Christ the King Sermon 2020

Sermon by Rev. Shearer
Christ the King • November 22, 2020
Ezekiel 34:11-16, 20-24 • Psalm 100 • Ephesians 1:15-23 • Matthew 25:31-46

In the Name of God: the Father, the Son, and the Holy Spirit.
“As shepherds seek out their flocks when they are among their
scattered sheep, so I will seek out my sheep.” God speaks this to
Ezekiel, the Prophet, and Ezekiel passes the Word on to us. This is
the work of a prophet—not so much to tell the future as to listen
for God to speak, and then to tell us what God has said.
So we are like sheep scattered on the hillside! This is not very
complementary description of us humans. But Ezekiel knew sheep
and he watched human behavior, and the similarity was
I once had a parishioner who had a flock of sheep. She said they
were scatter-brained critters, subject to easy panic attacks, who
when frightened would run off in all directions. When they ran,
they might easily run off a cliff, or run so long that they contracted
pneumonia. They couldn’t even find water or pasture by
themselves, needing a shepherd and perhaps a sheepdog to lead
them to it.
Doesn’t this sound like a divided and confused America? We are
easily subject to panic and to division; we easily believe the
misinformation spread upon the Internet; we have trouble
following the leader, yet we yearn for a savior. We don’t do a very
good job of extending America’s extraordinary prosperity to all our
citizens, much less the rest of God’s world. We are like sheep
scattered on a hillside.

But the promise is what is important. “I will set over them one
shepherd, my servant David, and he shall feed them and be their
shepherd.” David, by the time of Ezekiel, was a synonym for king,
similar to Caesar becoming a synonym for emperor—a personal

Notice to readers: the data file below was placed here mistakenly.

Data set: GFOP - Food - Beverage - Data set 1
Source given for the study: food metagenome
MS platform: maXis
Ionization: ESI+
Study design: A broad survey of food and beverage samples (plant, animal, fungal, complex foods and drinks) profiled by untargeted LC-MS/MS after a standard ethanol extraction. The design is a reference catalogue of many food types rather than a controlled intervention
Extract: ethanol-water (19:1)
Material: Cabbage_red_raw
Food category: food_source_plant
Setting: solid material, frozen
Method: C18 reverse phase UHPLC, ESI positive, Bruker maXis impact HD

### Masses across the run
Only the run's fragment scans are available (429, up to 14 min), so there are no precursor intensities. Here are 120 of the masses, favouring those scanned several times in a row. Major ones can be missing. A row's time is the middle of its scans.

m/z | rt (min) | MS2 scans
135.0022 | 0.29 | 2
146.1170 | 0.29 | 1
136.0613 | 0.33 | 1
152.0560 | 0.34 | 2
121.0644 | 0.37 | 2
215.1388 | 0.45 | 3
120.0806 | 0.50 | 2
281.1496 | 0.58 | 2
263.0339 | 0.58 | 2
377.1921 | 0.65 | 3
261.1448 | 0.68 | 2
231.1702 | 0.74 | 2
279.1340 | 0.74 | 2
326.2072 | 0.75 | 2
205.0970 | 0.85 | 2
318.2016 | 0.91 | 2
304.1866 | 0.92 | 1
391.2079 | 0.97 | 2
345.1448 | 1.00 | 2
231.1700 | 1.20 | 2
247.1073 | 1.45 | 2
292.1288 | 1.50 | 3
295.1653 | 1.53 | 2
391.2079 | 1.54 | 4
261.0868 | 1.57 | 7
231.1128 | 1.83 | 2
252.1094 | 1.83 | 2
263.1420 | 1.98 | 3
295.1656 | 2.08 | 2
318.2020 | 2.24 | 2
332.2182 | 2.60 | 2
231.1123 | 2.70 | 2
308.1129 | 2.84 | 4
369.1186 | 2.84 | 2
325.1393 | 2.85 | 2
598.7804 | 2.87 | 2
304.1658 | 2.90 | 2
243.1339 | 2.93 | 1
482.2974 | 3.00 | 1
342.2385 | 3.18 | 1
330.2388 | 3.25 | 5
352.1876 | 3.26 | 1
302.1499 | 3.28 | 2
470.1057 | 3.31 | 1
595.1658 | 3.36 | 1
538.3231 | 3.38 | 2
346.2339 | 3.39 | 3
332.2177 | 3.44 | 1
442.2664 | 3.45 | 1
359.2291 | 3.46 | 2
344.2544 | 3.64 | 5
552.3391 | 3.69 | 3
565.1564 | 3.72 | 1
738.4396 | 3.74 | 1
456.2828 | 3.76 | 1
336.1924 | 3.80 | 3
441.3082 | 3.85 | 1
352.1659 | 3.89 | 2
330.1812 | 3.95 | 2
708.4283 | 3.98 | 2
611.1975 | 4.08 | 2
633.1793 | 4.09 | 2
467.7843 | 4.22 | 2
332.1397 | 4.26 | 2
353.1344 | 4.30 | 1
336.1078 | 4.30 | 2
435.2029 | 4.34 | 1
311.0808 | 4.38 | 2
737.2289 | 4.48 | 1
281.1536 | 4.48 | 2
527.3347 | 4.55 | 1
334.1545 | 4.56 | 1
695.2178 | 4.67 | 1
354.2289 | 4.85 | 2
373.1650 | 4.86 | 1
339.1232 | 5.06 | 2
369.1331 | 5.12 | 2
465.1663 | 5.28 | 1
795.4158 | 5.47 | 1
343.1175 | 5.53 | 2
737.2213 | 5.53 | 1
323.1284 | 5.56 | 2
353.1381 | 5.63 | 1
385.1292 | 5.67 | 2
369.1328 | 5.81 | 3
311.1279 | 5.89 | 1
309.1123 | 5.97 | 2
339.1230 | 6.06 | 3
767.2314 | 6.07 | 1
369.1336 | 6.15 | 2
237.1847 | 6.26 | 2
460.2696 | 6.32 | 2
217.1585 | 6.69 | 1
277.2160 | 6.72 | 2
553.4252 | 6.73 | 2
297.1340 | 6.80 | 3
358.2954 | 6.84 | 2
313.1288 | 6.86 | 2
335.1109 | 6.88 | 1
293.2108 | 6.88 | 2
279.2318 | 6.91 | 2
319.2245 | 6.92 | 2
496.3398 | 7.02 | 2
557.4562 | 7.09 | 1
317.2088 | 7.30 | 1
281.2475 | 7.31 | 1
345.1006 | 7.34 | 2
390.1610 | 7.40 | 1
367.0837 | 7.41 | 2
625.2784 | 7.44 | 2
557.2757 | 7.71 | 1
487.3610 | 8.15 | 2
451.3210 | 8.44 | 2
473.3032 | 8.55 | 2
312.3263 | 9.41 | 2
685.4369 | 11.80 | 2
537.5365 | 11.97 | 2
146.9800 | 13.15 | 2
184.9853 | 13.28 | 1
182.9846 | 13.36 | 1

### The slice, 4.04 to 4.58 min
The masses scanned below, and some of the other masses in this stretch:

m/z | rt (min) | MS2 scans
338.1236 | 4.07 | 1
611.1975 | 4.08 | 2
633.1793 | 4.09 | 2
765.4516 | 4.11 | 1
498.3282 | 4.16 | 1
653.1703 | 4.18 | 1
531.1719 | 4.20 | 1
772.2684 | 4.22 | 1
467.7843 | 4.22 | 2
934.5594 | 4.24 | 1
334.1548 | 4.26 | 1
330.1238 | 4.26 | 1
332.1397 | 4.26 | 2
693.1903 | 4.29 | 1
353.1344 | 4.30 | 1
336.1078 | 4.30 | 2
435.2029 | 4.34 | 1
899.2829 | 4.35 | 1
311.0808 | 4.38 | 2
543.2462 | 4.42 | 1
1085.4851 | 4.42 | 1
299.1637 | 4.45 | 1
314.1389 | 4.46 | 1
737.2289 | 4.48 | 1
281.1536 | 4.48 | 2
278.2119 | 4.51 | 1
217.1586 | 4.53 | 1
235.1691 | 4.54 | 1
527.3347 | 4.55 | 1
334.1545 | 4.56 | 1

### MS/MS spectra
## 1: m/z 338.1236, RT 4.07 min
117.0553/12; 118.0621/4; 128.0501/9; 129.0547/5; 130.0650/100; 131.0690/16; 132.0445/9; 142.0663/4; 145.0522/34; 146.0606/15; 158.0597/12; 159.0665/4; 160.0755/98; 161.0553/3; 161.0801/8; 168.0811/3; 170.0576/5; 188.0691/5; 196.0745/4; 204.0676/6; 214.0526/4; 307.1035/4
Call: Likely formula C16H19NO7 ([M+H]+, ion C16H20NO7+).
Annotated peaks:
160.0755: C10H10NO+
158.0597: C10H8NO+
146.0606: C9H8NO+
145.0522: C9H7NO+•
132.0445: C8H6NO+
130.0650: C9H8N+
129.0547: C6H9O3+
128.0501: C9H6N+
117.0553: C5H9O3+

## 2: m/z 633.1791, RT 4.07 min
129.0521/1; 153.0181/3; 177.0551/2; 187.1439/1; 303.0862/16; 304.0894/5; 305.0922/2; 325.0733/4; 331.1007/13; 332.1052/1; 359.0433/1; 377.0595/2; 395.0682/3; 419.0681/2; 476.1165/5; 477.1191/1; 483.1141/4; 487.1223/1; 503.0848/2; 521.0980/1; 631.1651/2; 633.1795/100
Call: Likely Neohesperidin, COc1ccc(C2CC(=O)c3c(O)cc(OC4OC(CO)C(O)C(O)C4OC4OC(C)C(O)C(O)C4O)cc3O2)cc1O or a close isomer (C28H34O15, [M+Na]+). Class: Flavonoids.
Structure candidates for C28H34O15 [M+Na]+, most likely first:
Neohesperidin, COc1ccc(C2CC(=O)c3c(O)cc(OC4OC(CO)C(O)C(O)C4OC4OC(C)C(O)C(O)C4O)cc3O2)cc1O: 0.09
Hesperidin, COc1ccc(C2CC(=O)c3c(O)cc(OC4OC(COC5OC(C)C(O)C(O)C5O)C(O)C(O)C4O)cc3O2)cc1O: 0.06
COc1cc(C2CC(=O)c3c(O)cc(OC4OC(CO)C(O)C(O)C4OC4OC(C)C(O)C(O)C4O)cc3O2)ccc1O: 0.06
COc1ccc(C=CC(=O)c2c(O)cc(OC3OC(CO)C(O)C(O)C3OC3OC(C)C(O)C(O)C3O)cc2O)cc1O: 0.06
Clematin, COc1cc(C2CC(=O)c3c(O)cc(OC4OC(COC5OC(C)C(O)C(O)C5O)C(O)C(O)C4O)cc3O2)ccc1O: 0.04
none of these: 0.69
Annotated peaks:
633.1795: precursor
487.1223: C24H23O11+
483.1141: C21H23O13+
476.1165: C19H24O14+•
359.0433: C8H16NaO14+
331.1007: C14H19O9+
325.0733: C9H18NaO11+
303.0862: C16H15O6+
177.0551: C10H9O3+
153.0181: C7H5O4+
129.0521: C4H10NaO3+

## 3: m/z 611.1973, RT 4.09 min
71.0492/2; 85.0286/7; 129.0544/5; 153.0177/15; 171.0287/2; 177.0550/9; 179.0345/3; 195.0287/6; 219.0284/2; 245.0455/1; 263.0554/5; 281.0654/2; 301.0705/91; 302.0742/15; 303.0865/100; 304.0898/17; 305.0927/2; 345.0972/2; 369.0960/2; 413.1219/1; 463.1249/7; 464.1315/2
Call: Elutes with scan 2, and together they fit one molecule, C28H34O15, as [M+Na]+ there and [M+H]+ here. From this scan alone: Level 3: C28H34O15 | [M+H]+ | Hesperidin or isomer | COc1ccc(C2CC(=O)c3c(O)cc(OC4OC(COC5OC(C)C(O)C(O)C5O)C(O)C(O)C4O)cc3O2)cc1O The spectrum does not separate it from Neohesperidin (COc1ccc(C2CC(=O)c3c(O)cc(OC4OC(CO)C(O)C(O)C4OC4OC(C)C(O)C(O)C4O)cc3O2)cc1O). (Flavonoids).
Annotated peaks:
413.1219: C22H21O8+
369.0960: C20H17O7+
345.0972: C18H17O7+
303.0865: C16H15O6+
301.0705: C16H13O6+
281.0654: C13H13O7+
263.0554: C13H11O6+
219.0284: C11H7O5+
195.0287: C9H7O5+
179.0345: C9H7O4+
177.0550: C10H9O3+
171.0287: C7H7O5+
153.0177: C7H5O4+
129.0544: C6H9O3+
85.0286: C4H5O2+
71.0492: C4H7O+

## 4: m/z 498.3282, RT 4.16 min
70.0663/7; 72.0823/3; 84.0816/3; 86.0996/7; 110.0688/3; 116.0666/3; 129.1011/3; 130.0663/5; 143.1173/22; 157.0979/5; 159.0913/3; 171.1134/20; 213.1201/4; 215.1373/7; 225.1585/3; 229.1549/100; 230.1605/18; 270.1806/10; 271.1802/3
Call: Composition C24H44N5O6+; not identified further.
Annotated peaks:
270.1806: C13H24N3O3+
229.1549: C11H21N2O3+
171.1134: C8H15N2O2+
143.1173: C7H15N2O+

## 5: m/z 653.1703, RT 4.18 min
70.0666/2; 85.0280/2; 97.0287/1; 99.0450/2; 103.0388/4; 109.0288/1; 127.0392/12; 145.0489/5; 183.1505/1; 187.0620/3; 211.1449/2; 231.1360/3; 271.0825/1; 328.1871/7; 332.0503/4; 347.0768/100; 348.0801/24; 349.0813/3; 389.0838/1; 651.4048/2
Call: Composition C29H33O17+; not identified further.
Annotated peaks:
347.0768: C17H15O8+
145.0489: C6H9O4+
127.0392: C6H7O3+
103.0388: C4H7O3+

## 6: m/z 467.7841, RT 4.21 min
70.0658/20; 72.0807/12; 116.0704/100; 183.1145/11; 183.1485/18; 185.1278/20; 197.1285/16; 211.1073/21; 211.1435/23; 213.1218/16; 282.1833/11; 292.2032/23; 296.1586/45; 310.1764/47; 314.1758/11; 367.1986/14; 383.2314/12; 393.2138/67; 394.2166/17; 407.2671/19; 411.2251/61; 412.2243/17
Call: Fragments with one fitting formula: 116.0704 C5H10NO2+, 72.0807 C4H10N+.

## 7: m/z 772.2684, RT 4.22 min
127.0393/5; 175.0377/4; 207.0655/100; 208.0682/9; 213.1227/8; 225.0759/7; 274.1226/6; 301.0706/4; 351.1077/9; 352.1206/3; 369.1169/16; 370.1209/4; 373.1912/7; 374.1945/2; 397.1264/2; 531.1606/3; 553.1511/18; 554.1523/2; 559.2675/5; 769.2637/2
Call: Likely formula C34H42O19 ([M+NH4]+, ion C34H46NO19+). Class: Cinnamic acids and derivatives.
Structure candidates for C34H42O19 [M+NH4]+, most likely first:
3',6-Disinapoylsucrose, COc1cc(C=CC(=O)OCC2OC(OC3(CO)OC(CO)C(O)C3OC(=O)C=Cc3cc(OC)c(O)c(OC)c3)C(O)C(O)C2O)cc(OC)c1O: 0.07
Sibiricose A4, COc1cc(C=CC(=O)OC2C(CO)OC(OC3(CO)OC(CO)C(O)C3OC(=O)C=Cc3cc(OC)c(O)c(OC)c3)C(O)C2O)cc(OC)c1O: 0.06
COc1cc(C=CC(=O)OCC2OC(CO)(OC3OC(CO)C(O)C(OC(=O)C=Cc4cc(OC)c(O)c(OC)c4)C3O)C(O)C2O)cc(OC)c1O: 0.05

name becoming a general word for a leader. This is a promise of a
David, of a Messiah, a Christ, one who will reign over the people
with justice and who would bring prosperity and peace.
In today’s Gospel Lesson, Jesus says, “When the Son of Man
comes in his glory….” Son of Man? Who is this? Jesus never calls
himself the Messiah, the new David. Rather he calls himself son of
man which, in his native tongue, Aramaic, is the equivalent of
human being. It could equally be daughter of woman. He did not object
when Peter called him Messiah, but he did not call himself by that
It seems to me that I’ve given you too many titles and names to
cope with—too complex for any use. I apologize for confusing
things. It really is much simpler than I have made it.
The savior of the world has many names and titles in the Bible, but
they all point to one person. David the king, Messiah the savior,
Christ the anointed one—they all refer to the same person, and
that person is the one that Jesus called the Son of Man, the human
I think Jesus meant something special by this term, son of man.
He meant the whole and complete human being, the authentic
human who is without fault or blemish. He meant the righteous
human who completely and fully loves and cares for his fellow
Who can measure up to this standard? Jesus, of course, who was
without sin. But who else in the fraught history of human beings,

who else? Not one that I could name, and certainly no one of my
acquaintance—including the man sitting in my chair.
Unless—unless by some miracle we could be made whole. Unless
we could be forgiven our faults and errors, our headstrong self-
centeredness. Unless we could be restored to our authentic
character as the children of God.
So it is a miracle that, whatever our fallen condition, we have been
made new beings, cleansed of the past and restored to full
membership in God’s family. Not once for all time, but again and
again as we stumble and are forgiven, as we fail and are restored.
And we then are allowed to reign with Jesus as fellow Messiahs,
brother and sister human beings who, when “I was hungry and
you gave me food, I was thirsty and you gave me something to
drink, I was a stranger and you welcomed me, I was naked and you
gave me clothing, I was sick and you took care of me, I was in
prison and you visited me.”
My brothers and sisters, I appeal to you to acknowledge your
brokenness and confess your sins. I invite you to accept the
forgiveness of God and your fellow human beings. And then you
can take your place with Christ the King as one who serves, saving
the world, one person at a time.